Canada’s Bureau of Transportation Statistics has published data indicating that the February trucker blockade of Canada’s border with the United States had little impact on cross-border trade. The blockade, which began in late January, was staged in protest at Prime Minister Justin Trudeau’s Covid-19 policies, particularly vaccine mandates for cross-border truckers.
The blockade was expected to sharply impact cross-border trade in North America, but according to the bureau, cross-border trade conducted by trucks rose by 0.3% month-on-month. Mexico’s truck freight declined by 0.5%, although Canada’s cross-border truck freight rose by 1.5%.
Trucker Protest Against Mandates
Anti-covid-vaccine protesters were angered by vaccine mandates in the United States and Canada, blocking unvaccinated foreigners, including truck drivers, from crossing their borders. Canada’s vaccine mandate went into effect on 15 January and requires U.S. truckers to prove they have been vaccinated before they can enter the country. The U.S. vaccine mandate began on 22 January and requires all cross-border truckers to be vaccinated.
Protestors idled their trucks and vehicles across roadways in some of Canada’s largest cities in what the anti-vaccine protesters termed a “Freedom Convoy.” The blockade hindered travel across the Ambassador Bridge, which links Windsor, Ontario, and Detroit. The blockade extended all the way to Ottawa. Blocking access to North America’s busiest international crossing was expected to make already existing supply chain disruptions more severe. At the time, Trudeau addressed parliament saying “Individuals are trying to blockade our economy, our democracy, and our fellow citizens’ daily lives. It has to stop.”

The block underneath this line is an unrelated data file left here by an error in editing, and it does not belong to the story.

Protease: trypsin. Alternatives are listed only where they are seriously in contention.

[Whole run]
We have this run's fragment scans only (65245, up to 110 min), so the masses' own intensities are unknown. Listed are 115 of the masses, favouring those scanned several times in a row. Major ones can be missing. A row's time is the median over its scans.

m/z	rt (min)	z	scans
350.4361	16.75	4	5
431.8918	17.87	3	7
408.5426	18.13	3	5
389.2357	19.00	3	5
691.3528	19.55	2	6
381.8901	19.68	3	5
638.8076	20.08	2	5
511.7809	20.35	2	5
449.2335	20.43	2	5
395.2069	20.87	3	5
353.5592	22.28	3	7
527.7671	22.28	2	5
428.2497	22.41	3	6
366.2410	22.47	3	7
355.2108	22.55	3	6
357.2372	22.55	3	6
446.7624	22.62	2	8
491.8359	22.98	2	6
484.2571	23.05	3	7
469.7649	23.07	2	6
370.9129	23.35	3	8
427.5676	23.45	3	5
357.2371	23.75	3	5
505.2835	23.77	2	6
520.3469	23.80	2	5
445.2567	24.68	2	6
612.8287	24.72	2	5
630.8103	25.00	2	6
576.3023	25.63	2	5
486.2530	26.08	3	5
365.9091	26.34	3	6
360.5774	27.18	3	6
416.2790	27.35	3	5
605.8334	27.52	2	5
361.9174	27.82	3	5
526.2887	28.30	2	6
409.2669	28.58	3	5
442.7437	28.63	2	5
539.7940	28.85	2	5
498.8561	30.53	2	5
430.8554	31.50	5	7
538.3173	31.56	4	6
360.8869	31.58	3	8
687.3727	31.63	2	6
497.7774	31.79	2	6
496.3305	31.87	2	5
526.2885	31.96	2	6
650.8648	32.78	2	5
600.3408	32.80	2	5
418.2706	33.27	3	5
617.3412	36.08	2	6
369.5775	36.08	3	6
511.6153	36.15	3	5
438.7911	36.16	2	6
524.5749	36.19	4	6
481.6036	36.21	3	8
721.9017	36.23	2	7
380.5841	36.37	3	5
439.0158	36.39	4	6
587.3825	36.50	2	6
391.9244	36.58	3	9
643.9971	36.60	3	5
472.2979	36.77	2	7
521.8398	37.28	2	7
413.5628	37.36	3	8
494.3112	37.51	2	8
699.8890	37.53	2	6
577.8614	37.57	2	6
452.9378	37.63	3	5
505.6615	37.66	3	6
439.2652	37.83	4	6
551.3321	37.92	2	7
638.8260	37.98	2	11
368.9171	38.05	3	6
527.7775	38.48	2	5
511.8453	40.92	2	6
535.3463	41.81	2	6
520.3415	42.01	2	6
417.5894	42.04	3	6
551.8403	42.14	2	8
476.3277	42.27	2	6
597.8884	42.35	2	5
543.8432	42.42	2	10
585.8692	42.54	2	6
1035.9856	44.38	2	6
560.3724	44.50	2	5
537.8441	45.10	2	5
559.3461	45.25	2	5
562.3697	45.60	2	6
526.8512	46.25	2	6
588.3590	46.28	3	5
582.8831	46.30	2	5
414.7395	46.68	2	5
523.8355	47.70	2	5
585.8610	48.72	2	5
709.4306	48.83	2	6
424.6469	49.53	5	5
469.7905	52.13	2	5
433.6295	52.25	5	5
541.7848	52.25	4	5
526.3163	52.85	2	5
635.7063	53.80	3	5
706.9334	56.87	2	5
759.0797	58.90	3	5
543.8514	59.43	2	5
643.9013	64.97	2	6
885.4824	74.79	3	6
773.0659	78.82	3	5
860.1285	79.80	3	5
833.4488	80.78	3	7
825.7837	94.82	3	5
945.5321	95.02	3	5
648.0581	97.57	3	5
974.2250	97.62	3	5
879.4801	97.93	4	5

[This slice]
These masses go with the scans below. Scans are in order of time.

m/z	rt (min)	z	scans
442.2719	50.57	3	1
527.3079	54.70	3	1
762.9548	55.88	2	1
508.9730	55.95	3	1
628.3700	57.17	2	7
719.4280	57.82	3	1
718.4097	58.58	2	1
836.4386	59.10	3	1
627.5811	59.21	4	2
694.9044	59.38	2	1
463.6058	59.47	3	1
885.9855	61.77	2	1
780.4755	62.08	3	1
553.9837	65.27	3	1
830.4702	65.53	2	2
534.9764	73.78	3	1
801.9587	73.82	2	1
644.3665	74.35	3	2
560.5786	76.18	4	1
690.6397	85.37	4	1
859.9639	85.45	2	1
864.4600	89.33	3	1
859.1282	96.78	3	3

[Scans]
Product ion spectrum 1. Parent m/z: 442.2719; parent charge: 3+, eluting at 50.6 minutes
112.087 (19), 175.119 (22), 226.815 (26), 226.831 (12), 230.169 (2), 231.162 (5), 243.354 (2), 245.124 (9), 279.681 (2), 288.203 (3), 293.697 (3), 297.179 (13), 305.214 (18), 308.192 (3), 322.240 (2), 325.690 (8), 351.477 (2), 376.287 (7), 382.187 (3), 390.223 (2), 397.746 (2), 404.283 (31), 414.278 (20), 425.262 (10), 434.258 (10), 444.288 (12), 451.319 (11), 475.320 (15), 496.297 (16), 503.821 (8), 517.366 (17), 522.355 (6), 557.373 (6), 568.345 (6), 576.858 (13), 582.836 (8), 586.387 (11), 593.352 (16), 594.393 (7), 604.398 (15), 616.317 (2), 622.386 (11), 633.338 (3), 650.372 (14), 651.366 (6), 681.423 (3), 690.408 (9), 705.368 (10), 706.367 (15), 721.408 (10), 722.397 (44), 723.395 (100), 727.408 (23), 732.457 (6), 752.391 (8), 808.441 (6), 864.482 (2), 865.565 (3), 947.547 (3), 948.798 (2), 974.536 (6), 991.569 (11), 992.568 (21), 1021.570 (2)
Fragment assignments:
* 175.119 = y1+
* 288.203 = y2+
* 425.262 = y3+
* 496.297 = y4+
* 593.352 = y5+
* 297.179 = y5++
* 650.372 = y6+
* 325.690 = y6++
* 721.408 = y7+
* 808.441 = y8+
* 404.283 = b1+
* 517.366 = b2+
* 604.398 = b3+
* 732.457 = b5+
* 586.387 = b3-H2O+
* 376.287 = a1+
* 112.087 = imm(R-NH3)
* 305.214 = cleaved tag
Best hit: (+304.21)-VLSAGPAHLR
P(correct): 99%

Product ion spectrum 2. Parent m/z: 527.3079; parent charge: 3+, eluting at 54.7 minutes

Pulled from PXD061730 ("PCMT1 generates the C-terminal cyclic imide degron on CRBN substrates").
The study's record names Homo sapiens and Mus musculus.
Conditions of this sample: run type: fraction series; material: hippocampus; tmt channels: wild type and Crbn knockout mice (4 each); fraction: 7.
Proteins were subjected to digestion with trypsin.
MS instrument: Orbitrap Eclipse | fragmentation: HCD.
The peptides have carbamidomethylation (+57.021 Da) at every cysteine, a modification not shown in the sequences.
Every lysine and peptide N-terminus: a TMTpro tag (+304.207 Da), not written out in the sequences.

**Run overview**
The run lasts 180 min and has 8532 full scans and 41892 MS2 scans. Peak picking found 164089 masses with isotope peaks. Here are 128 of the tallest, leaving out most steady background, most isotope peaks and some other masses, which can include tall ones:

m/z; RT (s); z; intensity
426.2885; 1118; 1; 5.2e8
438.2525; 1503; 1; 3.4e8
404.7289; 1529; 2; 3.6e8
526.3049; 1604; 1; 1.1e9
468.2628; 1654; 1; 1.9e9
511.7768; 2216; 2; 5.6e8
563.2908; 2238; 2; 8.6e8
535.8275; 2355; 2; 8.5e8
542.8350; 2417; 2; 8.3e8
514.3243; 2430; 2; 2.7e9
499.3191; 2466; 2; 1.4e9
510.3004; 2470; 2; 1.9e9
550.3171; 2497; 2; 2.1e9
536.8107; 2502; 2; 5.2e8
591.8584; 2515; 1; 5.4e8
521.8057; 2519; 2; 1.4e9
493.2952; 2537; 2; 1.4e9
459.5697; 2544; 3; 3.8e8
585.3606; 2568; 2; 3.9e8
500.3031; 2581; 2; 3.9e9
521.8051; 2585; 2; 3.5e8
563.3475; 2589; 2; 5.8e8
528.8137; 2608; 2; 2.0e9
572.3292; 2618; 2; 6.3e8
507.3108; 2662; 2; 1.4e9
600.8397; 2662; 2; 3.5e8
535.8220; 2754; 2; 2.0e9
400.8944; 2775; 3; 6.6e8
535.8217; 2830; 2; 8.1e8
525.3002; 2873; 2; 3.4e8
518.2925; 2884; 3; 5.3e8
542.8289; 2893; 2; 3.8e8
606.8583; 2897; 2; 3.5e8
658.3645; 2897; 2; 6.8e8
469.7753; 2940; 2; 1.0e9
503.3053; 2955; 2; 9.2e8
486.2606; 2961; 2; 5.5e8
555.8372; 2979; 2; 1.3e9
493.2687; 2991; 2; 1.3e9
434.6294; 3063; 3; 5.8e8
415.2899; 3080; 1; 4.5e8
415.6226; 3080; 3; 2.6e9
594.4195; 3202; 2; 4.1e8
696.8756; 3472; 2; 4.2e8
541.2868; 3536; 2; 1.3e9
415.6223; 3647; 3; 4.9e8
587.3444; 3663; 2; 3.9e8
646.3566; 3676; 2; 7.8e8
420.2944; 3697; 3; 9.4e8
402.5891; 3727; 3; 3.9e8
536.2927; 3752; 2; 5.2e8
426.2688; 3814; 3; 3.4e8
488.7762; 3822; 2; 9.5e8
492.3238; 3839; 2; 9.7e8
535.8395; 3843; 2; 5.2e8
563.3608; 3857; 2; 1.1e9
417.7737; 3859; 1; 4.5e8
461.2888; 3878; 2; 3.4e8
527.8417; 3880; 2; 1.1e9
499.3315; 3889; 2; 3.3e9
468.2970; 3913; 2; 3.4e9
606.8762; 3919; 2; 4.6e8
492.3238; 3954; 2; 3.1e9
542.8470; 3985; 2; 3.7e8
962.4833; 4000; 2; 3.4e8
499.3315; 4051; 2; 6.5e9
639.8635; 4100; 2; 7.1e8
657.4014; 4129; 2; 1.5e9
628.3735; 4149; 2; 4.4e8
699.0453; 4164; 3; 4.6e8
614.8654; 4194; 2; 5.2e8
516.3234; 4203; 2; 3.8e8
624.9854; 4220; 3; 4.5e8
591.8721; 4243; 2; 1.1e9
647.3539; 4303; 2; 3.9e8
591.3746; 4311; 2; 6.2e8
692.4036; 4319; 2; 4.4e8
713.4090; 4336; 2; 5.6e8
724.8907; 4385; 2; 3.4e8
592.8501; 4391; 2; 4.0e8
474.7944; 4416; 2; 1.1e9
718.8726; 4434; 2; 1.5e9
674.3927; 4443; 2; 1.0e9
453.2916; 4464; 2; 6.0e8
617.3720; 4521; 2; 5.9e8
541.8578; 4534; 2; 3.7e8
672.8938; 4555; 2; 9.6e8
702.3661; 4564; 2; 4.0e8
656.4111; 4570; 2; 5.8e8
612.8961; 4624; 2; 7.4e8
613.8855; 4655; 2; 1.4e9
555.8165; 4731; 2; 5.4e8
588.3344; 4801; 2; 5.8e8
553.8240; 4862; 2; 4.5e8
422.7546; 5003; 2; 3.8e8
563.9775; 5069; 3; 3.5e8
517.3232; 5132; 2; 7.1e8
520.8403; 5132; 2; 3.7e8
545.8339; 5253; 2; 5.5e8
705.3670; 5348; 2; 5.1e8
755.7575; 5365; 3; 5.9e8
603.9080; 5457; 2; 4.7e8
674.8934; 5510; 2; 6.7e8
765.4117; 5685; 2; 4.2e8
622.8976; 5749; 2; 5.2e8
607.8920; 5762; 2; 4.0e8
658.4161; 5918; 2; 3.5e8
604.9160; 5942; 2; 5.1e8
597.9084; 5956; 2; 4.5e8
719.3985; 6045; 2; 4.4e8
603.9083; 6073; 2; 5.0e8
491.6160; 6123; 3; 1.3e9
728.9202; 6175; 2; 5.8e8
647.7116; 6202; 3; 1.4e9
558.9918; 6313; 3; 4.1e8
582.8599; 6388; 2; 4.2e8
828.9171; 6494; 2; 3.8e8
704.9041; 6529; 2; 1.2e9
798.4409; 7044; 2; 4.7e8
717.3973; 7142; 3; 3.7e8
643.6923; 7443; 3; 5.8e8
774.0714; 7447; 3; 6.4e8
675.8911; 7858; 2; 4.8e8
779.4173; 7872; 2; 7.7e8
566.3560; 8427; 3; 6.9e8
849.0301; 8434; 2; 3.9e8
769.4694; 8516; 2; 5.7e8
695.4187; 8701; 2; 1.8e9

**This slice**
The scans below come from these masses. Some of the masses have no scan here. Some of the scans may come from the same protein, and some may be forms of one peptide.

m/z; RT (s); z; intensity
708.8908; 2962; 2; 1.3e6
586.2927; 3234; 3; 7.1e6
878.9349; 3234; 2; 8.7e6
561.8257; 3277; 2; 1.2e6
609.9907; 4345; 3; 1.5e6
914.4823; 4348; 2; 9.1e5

Nonetheless, although there was disruption to traffic, it was not as great as first feared. Among the United States’ five ports, only Detroit experienced a dip in cross-border traffic, declining by 15%. Rail freight there also decreased, by 18%. Typically, truck freight at the crossing is stable in February, within 1% of January’s numbers. In 2015, cross-border freight declined by 8%.
Freight Company Effects
Freight Companies had a good February. Canada has experienced a net increase in trade hauled by trucks in 2022. Until February, Canada’s cross-border trade had been in decline, dipping by 6% in December, and 5% in January. February proved a positive month for cross-border trade despite the protests.
The Canadian Trucking Alliance has encouraged truck drivers to get vaccinated and comply with the mandates. In a statement released on 29 January, the alliance noted that the “vast majority” of truckers had indeed been in compliance with the mandates. They also raised concerns that a “great number” of the protestors had “no connection to the trucking industry.”
The alliance’s statement echoed remarks by some demonstrators who spoke to Fox News and expressed their disappointment that some protestors had no connection to the convoy.
With the blockade and protests over, trade numbers are expected to pick up further.